The researchers also showed that measuring this pulmonary vascular compliance and its adaptability could offer a way to predict how a patient will respond to left ventricle assistance. Using a dataset of eight patients who had received a left VAD, the researchers found that those measurements correlated with the right heart state, therefore predicting how well the patients adapted to the device, validating the findings from the animal study.

To do this test, doctors would need to implant the device as usual and then ramp up the speed while measuring the compliance of the pulmonary vascular system. The researchers determined a metric that can assess this compliance by using just the VAD itself and a pulmonary artery catheter that is commonly implanted in these patients.

“We created this way to dynamically test the system while simultaneously maintaining support of the heart,” Lamberti says. “Once the device is initiated, this quick test could be run, which would inform clinicians of whether the patient might need right heart support.”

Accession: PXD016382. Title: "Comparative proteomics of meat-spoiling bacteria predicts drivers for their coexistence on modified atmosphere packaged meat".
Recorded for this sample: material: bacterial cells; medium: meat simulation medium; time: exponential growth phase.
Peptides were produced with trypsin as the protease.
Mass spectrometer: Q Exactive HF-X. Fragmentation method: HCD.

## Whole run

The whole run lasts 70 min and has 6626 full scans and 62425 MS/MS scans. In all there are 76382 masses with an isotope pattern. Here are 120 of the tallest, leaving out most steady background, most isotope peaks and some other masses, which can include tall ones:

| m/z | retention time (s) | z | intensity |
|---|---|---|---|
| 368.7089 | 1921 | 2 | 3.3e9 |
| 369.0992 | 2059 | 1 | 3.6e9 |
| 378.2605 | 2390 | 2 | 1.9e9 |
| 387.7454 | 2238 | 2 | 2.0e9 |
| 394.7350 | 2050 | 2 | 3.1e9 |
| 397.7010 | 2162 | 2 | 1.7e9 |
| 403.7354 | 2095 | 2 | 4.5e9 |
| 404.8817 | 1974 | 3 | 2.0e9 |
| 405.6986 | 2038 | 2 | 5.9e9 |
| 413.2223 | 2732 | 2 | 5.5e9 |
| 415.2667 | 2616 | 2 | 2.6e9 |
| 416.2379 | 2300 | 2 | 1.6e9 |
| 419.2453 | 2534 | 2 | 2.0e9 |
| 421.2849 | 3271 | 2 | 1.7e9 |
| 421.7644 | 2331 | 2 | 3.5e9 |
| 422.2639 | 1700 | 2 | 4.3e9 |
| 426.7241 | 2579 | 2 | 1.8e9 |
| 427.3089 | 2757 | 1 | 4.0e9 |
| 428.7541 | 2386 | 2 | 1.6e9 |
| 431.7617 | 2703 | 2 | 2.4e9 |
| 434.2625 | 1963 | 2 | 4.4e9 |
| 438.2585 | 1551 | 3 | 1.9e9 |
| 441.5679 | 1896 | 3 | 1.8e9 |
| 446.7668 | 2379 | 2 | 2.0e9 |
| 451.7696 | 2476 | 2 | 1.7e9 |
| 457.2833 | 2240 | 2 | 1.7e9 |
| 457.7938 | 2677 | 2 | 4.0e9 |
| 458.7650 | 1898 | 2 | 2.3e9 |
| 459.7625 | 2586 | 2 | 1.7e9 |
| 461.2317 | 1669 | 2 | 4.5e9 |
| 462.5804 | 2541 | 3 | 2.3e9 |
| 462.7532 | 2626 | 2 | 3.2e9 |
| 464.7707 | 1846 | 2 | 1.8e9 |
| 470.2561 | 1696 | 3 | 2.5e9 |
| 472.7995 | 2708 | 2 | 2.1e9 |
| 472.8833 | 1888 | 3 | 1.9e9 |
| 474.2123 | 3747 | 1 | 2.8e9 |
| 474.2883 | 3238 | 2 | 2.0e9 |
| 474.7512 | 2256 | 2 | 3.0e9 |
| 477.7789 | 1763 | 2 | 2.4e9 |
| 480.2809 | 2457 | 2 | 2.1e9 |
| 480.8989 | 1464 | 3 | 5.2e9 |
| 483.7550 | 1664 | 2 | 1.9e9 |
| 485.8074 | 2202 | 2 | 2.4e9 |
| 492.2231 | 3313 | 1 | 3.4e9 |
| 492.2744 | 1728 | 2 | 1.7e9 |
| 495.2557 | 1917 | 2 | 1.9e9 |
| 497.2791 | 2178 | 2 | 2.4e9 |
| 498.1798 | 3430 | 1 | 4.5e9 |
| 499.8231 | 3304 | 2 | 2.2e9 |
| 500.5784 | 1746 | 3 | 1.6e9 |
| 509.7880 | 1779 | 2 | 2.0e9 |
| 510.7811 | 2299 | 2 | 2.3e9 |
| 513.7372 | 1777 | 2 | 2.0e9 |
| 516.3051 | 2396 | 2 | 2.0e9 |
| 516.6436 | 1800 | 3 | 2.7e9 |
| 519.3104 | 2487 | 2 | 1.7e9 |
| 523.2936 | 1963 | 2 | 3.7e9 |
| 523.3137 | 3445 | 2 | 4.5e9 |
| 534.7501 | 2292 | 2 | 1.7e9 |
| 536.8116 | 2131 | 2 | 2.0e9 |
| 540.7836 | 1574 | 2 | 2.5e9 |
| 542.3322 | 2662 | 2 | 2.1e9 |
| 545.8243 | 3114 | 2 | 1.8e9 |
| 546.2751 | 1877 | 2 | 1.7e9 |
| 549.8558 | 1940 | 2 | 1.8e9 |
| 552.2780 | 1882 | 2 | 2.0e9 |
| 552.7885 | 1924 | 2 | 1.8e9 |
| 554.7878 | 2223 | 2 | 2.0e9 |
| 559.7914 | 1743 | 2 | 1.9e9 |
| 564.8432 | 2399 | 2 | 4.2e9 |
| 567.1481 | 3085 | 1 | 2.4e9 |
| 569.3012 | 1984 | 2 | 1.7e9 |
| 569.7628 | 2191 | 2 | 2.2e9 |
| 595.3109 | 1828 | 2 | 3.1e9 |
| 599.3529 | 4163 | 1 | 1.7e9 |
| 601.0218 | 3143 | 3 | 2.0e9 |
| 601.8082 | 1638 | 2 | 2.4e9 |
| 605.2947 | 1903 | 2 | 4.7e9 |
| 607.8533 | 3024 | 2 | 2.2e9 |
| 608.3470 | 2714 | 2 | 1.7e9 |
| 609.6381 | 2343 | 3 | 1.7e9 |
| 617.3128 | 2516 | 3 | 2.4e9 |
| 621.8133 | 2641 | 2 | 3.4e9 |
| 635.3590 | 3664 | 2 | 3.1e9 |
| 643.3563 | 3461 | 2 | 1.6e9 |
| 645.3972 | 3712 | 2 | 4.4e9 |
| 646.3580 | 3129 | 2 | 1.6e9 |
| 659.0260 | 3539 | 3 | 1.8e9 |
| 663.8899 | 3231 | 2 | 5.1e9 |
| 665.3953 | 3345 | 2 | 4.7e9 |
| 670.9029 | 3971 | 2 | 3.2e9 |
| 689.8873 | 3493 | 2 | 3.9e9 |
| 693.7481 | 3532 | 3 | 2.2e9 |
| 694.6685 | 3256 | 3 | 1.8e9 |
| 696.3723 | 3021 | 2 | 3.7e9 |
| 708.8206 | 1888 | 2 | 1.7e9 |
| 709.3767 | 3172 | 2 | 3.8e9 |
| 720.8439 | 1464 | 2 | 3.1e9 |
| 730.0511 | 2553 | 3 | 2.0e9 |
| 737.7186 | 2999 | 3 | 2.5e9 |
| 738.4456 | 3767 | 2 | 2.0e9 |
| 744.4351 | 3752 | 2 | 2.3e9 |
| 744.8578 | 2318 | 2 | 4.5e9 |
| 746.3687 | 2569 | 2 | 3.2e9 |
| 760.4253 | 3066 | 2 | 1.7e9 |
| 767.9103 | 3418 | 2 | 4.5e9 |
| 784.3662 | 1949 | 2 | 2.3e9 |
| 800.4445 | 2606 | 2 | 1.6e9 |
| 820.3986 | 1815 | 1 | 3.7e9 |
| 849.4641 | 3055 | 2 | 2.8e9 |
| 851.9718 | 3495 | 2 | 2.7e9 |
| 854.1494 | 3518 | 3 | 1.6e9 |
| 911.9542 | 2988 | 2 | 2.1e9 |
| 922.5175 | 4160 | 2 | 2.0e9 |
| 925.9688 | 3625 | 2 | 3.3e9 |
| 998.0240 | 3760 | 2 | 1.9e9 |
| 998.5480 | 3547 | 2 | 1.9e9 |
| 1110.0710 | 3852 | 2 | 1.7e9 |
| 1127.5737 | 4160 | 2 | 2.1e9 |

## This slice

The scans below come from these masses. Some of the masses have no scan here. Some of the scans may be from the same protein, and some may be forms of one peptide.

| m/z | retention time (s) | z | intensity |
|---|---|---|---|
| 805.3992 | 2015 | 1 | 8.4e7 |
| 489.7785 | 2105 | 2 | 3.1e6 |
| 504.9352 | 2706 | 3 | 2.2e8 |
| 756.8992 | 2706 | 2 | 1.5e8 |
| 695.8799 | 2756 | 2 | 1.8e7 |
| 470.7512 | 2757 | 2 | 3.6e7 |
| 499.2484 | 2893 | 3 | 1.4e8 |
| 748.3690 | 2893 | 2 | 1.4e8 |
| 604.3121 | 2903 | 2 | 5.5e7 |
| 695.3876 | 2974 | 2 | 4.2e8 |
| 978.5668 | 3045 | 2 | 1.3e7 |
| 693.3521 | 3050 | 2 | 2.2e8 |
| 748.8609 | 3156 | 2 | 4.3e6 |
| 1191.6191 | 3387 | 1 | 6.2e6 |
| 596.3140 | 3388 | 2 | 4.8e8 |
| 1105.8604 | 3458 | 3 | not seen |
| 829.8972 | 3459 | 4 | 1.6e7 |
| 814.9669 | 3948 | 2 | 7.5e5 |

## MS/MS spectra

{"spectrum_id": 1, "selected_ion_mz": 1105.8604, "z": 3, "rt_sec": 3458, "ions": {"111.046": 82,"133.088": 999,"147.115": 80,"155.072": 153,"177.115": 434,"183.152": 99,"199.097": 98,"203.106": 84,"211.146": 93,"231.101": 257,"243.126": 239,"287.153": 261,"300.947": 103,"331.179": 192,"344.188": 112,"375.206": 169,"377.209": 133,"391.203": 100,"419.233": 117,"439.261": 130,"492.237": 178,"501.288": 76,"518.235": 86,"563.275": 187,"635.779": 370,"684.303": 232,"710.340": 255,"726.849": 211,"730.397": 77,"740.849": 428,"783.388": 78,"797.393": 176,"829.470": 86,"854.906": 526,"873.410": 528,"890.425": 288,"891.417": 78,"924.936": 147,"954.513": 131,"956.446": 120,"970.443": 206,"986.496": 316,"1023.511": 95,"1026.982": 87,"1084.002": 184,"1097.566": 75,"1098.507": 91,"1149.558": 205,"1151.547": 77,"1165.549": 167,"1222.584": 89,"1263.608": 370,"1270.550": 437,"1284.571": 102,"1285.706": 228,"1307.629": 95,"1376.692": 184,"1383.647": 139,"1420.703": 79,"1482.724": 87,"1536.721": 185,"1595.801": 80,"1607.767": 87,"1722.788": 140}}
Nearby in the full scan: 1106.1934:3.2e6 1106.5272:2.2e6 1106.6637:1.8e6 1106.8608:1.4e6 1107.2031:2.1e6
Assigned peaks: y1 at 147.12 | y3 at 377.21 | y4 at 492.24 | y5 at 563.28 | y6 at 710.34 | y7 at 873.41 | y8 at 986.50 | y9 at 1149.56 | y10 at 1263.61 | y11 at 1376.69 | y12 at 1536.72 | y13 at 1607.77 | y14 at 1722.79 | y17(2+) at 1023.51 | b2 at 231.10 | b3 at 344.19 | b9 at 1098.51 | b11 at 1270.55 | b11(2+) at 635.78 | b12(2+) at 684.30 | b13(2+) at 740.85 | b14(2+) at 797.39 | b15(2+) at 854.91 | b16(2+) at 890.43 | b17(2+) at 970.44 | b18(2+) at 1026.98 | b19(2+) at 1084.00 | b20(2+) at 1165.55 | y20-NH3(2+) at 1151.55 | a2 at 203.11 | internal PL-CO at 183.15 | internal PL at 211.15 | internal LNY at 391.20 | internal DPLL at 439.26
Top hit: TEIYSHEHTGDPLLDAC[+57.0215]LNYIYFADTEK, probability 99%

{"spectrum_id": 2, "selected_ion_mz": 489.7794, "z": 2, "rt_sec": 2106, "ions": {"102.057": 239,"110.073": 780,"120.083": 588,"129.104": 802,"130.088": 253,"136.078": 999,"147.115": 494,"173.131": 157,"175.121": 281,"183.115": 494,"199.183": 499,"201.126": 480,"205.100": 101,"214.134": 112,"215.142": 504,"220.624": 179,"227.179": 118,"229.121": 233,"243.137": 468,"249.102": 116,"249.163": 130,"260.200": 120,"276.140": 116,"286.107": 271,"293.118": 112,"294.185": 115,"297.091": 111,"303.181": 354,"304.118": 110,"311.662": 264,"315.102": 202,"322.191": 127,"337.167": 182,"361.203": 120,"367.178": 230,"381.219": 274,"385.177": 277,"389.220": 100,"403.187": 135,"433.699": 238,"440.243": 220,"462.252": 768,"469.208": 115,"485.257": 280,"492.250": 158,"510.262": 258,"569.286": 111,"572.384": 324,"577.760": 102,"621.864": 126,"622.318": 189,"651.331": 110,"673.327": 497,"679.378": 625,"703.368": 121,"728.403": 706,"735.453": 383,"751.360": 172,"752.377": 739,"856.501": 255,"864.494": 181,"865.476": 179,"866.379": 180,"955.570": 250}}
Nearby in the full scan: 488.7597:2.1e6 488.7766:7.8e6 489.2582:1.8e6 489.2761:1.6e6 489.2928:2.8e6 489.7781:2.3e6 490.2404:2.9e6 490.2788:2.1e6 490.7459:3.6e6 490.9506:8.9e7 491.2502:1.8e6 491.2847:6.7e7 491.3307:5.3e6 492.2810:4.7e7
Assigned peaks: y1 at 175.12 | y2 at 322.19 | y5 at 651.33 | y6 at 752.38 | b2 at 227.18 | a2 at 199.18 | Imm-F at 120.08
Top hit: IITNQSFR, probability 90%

The researchers now hope to expand these findings with additional animal studies and continue collaboration with manufacturers of these devices in the future, in hopes of running clinical studies to evaluate whether this test would provide information that would be valuable for doctors.

“Right now, there are few metrics being used to predict device tolerance. Device selection and decision-making is most often based on experiential evidence from the physicians at each institution. Having this understanding will hopefully allow physicians to determine which patients will be intolerant to device support and provide guidance for how to best treat each patient based on right heart state,” Lamberti says.

The research was funded by the National Heart, Lung and Blood Institute; the National Institute of General Medical Sciences; and Abiomed.

The source of this news is from Massachusetts Institute of Technology